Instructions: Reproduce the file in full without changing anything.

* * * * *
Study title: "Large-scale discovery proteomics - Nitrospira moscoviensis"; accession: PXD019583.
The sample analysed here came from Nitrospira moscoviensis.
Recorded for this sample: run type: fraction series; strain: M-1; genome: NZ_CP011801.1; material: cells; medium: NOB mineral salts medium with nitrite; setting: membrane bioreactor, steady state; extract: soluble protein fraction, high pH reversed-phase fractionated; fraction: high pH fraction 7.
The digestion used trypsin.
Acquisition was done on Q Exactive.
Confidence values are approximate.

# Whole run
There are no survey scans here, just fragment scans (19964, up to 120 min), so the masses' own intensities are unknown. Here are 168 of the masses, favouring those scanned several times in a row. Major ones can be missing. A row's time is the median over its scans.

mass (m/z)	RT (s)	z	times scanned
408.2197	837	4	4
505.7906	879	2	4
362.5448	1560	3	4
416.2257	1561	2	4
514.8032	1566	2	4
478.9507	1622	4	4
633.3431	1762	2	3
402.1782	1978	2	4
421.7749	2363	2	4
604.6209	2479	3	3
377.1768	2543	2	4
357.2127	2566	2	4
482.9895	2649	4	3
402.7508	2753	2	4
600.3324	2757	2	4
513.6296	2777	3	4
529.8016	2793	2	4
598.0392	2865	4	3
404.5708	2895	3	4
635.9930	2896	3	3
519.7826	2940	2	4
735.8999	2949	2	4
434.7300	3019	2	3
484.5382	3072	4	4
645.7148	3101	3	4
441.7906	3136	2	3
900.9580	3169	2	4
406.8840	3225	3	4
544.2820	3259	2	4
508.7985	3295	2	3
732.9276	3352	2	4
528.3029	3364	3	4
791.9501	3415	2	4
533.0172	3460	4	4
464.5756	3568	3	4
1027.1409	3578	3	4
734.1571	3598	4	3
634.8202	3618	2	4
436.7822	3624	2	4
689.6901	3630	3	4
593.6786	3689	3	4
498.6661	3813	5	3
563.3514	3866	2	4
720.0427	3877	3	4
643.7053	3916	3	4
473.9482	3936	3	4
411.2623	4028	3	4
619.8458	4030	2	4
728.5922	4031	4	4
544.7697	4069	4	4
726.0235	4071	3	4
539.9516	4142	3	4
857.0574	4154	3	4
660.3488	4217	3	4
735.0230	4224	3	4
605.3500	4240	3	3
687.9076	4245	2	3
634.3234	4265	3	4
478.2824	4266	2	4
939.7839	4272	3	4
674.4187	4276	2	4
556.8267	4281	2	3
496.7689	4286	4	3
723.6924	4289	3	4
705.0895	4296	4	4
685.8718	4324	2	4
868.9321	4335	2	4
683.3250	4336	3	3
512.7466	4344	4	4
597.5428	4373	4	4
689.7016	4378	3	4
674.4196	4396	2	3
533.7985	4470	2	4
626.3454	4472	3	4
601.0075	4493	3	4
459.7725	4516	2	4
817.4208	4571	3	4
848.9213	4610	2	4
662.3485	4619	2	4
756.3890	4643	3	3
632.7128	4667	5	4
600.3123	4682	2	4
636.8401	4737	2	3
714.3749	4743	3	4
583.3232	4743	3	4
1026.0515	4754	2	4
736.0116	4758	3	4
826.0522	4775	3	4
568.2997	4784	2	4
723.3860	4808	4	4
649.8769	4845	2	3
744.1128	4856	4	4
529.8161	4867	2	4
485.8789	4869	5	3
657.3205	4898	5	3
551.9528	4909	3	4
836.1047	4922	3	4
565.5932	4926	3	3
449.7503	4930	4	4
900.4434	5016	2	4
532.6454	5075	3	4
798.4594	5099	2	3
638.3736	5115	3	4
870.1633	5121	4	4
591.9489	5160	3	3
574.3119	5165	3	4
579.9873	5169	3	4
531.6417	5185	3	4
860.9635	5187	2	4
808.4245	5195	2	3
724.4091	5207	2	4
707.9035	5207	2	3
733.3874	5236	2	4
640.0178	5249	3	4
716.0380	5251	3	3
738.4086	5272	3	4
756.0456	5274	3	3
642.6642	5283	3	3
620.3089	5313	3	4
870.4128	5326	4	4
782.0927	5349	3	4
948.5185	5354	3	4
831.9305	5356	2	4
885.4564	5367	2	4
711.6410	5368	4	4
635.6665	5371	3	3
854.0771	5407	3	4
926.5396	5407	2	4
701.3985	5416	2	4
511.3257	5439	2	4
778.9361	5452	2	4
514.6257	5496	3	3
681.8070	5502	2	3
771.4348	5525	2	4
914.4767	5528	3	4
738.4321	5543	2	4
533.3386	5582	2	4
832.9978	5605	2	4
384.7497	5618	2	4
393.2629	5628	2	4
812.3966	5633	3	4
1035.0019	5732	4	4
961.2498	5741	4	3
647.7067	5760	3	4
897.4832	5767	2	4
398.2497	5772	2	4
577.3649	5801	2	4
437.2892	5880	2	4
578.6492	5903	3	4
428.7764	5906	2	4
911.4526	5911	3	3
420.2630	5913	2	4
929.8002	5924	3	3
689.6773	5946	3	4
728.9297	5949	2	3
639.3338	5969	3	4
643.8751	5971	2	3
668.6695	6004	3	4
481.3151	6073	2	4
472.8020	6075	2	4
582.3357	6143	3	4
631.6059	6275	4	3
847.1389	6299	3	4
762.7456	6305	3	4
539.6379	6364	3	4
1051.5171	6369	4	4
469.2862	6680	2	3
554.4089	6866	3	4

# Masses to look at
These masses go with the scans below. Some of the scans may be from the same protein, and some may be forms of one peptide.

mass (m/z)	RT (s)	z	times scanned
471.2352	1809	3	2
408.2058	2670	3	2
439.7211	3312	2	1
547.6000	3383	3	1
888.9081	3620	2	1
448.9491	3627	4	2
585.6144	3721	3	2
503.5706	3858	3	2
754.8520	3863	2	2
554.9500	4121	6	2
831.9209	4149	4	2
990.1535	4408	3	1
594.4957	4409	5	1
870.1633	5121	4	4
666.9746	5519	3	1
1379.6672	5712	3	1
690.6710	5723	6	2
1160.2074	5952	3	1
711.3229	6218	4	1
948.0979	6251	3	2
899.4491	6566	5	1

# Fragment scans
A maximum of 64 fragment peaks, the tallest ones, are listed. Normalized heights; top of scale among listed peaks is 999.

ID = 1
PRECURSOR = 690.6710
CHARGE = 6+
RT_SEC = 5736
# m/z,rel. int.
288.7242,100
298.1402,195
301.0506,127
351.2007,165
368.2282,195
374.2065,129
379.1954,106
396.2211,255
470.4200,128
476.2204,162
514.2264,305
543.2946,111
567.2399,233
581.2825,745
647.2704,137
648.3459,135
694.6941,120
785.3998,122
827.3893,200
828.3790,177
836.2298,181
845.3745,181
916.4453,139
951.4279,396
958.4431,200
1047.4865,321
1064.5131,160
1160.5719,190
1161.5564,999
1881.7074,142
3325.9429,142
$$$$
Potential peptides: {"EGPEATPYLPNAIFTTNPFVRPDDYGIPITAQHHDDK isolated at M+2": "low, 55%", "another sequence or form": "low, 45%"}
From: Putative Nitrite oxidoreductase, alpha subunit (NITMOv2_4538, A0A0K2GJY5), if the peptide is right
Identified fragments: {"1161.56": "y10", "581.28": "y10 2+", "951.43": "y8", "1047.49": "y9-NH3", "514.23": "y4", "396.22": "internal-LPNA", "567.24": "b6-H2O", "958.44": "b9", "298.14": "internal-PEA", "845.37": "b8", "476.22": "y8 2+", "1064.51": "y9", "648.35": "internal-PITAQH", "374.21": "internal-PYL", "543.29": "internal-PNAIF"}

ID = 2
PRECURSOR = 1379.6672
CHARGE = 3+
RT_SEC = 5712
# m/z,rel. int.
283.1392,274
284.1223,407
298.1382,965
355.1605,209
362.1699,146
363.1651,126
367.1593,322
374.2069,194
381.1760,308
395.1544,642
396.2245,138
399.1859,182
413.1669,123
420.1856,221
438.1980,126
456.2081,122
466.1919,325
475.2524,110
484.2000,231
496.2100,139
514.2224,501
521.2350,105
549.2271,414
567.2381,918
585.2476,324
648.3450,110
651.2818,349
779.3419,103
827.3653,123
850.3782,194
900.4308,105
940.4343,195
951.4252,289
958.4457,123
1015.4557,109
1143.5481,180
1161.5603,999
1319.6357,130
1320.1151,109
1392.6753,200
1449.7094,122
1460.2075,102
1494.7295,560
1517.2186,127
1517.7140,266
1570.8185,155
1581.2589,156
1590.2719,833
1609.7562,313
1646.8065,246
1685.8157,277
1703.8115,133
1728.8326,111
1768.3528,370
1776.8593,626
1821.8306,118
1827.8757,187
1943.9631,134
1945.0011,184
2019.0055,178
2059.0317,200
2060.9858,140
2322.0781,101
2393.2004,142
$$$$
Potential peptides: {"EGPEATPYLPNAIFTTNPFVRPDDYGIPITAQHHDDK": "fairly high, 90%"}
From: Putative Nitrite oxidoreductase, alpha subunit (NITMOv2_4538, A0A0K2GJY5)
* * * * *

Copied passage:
Study title: "Large-scale discovery proteomics - Nitrospira moscoviensis"; accession: PXD019583.
The sample analysed here came from Nitrospira moscoviensis.
Recorded for this sample: run type: fraction series; strain: M-1; genome: NZ_CP011801.1; material: cells; medium: NOB mineral salts medium with nitrite; setting: membrane bioreactor, steady state; extract: soluble protein fraction, high pH reversed-phase fractionated; fraction: high pH fraction 7.
The digestion used trypsin.
Acquisition was done on Q Exactive.
Confidence values are approximate.

# Whole run
There are no survey scans here, just fragment scans (19964, up to 120 min), so the masses' own intensities are unknown. Here are 168 of the masses, favouring those scanned several times in a row. Major ones can be missing. A row's time is the median over its scans.

mass (m/z)	RT (s)	z	times scanned
408.2197	837	4	4
505.7906	879	2	4
362.5448	1560	3	4
416.2257	1561	2	4
514.8032	1566	2	4
478.9507	1622	4	4
633.3431	1762	2	3
402.1782	1978	2	4
421.7749	2363	2	4
604.6209	2479	3	3
377.1768	2543	2	4
357.2127	2566	2	4
482.9895	2649	4	3
402.7508	2753	2	4
600.3324	2757	2	4
513.6296	2777	3	4
529.8016	2793	2	4
598.0392	2865	4	3
404.5708	2895	3	4
635.9930	2896	3	3
519.7826	2940	2	4
735.8999	2949	2	4
434.7300	3019	2	3
484.5382	3072	4	4
645.7148	3101	3	4
441.7906	3136	2	3
900.9580	3169	2	4
406.8840	3225	3	4
544.2820	3259	2	4
508.7985	3295	2	3
732.9276	3352	2	4
528.3029	3364	3	4
791.9501	3415	2	4
533.0172	3460	4	4
464.5756	3568	3	4
1027.1409	3578	3	4
734.1571	3598	4	3
634.8202	3618	2	4
436.7822	3624	2	4
689.6901	3630	3	4
593.6786	3689	3	4
498.6661	3813	5	3
563.3514	3866	2	4
720.0427	3877	3	4
643.7053	3916	3	4
473.9482	3936	3	4
411.2623	4028	3	4
619.8458	4030	2	4
728.5922	4031	4	4
544.7697	4069	4	4
726.0235	4071	3	4
539.9516	4142	3	4
857.0574	4154	3	4
660.3488	4217	3	4
735.0230	4224	3	4
605.3500	4240	3	3
687.9076	4245	2	3
634.3234	4265	3	4
478.2824	4266	2	4
939.7839	4272	3	4
674.4187	4276	2	4
556.8267	4281	2	3
496.7689	4286	4	3
723.6924	4289	3	4
705.0895	4296	4	4
685.8718	4324	2	4
868.9321	4335	2	4
683.3250	4336	3	3
512.7466	4344	4	4
597.5428	4373	4	4
689.7016	4378	3	4
674.4196	4396	2	3
533.7985	4470	2	4
626.3454	4472	3	4
601.0075	4493	3	4
459.7725	4516	2	4
817.4208	4571	3	4
848.9213	4610	2	4
662.3485	4619	2	4
756.3890	4643	3	3
632.7128	4667	5	4
600.3123	4682	2	4
636.8401	4737	2	3
714.3749	4743	3	4
583.3232	4743	3	4
1026.0515	4754	2	4
736.0116	4758	3	4
826.0522	4775	3	4
568.2997	4784	2	4
723.3860	4808	4	4
649.8769	4845	2	3
744.1128	4856	4	4
529.8161	4867	2	4
485.8789	4869	5	3
657.3205	4898	5	3
551.9528	4909	3	4
836.1047	4922	3	4
565.5932	4926	3	3
449.7503	4930	4	4
900.4434	5016	2	4
532.6454	5075	3	4
798.4594	5099	2	3
638.3736	5115	3	4
870.1633	5121	4	4
591.9489	5160	3	3
574.3119	5165	3	4
579.9873	5169	3	4
531.6417	5185	3	4
860.9635	5187	2	4
808.4245	5195	2	3
724.4091	5207	2	4
707.9035	5207	2	3
733.3874	5236	2	4
640.0178	5249	3	4
716.0380	5251	3	3
738.4086	5272	3	4
756.0456	5274	3	3
642.6642	5283	3	3
620.3089	5313	3	4
870.4128	5326	4	4
782.0927	5349	3	4
948.5185	5354	3	4
831.9305	5356	2	4
885.4564	5367	2	4
711.6410	5368	4	4
635.6665	5371	3	3
854.0771	5407	3	4
926.5396	5407	2	4
701.3985	5416	2	4
511.3257	5439	2	4
778.9361	5452	2	4
514.6257	5496	3	3
681.8070	5502	2	3
771.4348	5525	2	4
914.4767	5528	3	4
738.4321	5543	2	4
533.3386	5582	2	4
832.9978	5605	2	4
384.7497	5618	2	4
393.2629	5628	2	4
812.3966	5633	3	4
1035.0019	5732	4	4
961.2498	5741	4	3
647.7067	5760	3	4
897.4832	5767	2	4
398.2497	5772	2	4
577.3649	5801	2	4
437.2892	5880	2	4
578.6492	5903	3	4
428.7764	5906	2	4
911.4526	5911	3	3
420.2630	5913	2	4
929.8002	5924	3	3
689.6773	5946	3	4
728.9297	5949	2	3
639.3338	5969	3	4
643.8751	5971	2	3
668.6695	6004	3	4
481.3151	6073	2	4
472.8020	6075	2	4
582.3357	6143	3	4
631.6059	6275	4	3
847.1389	6299	3	4
762.7456	6305	3	4
539.6379	6364	3	4
1051.5171	6369	4	4
469.2862	6680	2	3
554.4089	6866	3	4

# Masses to look at
These masses go with the scans below. Some of the scans may be from the same protein, and some may be forms of one peptide.

mass (m/z)	RT (s)	z	times scanned
471.2352	1809	3	2
408.2058	2670	3	2
439.7211	3312	2	1
547.6000	3383	3	1
888.9081	3620	2	1
448.9491	3627	4	2
585.6144	3721	3	2
503.5706	3858	3	2
754.8520	3863	2	2
554.9500	4121	6	2
831.9209	4149	4	2
990.1535	4408	3	1
594.4957	4409	5	1
870.1633	5121	4	4
666.9746	5519	3	1
1379.6672	5712	3	1
690.6710	5723	6	2
1160.2074	5952	3	1
711.3229	6218	4	1
948.0979	6251	3	2
899.4491	6566	5	1

# Fragment scans
A maximum of 64 fragment peaks, the tallest ones, are listed. Normalized heights; top of scale among listed peaks is 999.

ID = 1
PRECURSOR = 690.6710
CHARGE = 6+
RT_SEC = 5736
# m/z,rel. int.
288.7242,100
298.1402,195
301.0506,127
351.2007,165
368.2282,195
374.2065,129
379.1954,106
396.2211,255
470.4200,128
476.2204,162
514.2264,305
543.2946,111
567.2399,233
581.2825,745
647.2704,137
648.3459,135
694.6941,120
785.3998,122
827.3893,200
828.3790,177
836.2298,181
845.3745,181
916.4453,139
951.4279,396
958.4431,200
1047.4865,321
1064.5131,160
1160.5719,190
1161.5564,999
1881.7074,142
3325.9429,142
$$$$
Potential peptides: {"EGPEATPYLPNAIFTTNPFVRPDDYGIPITAQHHDDK isolated at M+2": "low, 55%", "another sequence or form": "low, 45%"}
From: Putative Nitrite oxidoreductase, alpha subunit (NITMOv2_4538, A0A0K2GJY5), if the peptide is right
Identified fragments: {"1161.56": "y10", "581.28": "y10 2+", "951.43": "y8", "1047.49": "y9-NH3", "514.23": "y4", "396.22": "internal-LPNA", "567.24": "b6-H2O", "958.44": "b9", "298.14": "internal-PEA", "845.37": "b8", "476.22": "y8 2+", "1064.51": "y9", "648.35": "internal-PITAQH", "374.21": "internal-PYL", "543.29": "internal-PNAIF"}

ID = 2
PRECURSOR = 1379.6672
CHARGE = 3+
RT_SEC = 5712
# m/z,rel. int.
283.1392,274
284.1223,407
298.1382,965
355.1605,209
362.1699,146
363.1651,126
367.1593,322
374.2069,194
381.1760,308
395.1544,642
396.2245,138
399.1859,182
413.1669,123
420.1856,221
438.1980,126
456.2081,122
466.1919,325
475.2524,110
484.2000,231
496.2100,139
514.2224,501
521.2350,105
549.2271,414
567.2381,918
585.2476,324
648.3450,110
651.2818,349
779.3419,103
827.3653,123
850.3782,194
900.4308,105
940.4343,195
951.4252,289
958.4457,123
1015.4557,109
1143.5481,180
1161.5603,999
1319.6357,130
1320.1151,109
1392.6753,200
1449.7094,122
1460.2075,102
1494.7295,560
1517.2186,127
1517.7140,266
1570.8185,155
1581.2589,156
1590.2719,833
1609.7562,313
1646.8065,246
1685.8157,277
1703.8115,133
1728.8326,111
1768.3528,370
1776.8593,626
1821.8306,118
1827.8757,187
1943.9631,134
1945.0011,184
2019.0055,178
2059.0317,200
2060.9858,140
2322.0781,101
2393.2004,142
$$$$
Potential peptides: {"EGPEATPYLPNAIFTTNPFVRPDDYGIPITAQHHDDK": "fairly high, 90%"}
From: Putative Nitrite oxidoreductase, alpha subunit (NITMOv2_4538, A0A0K2GJY5)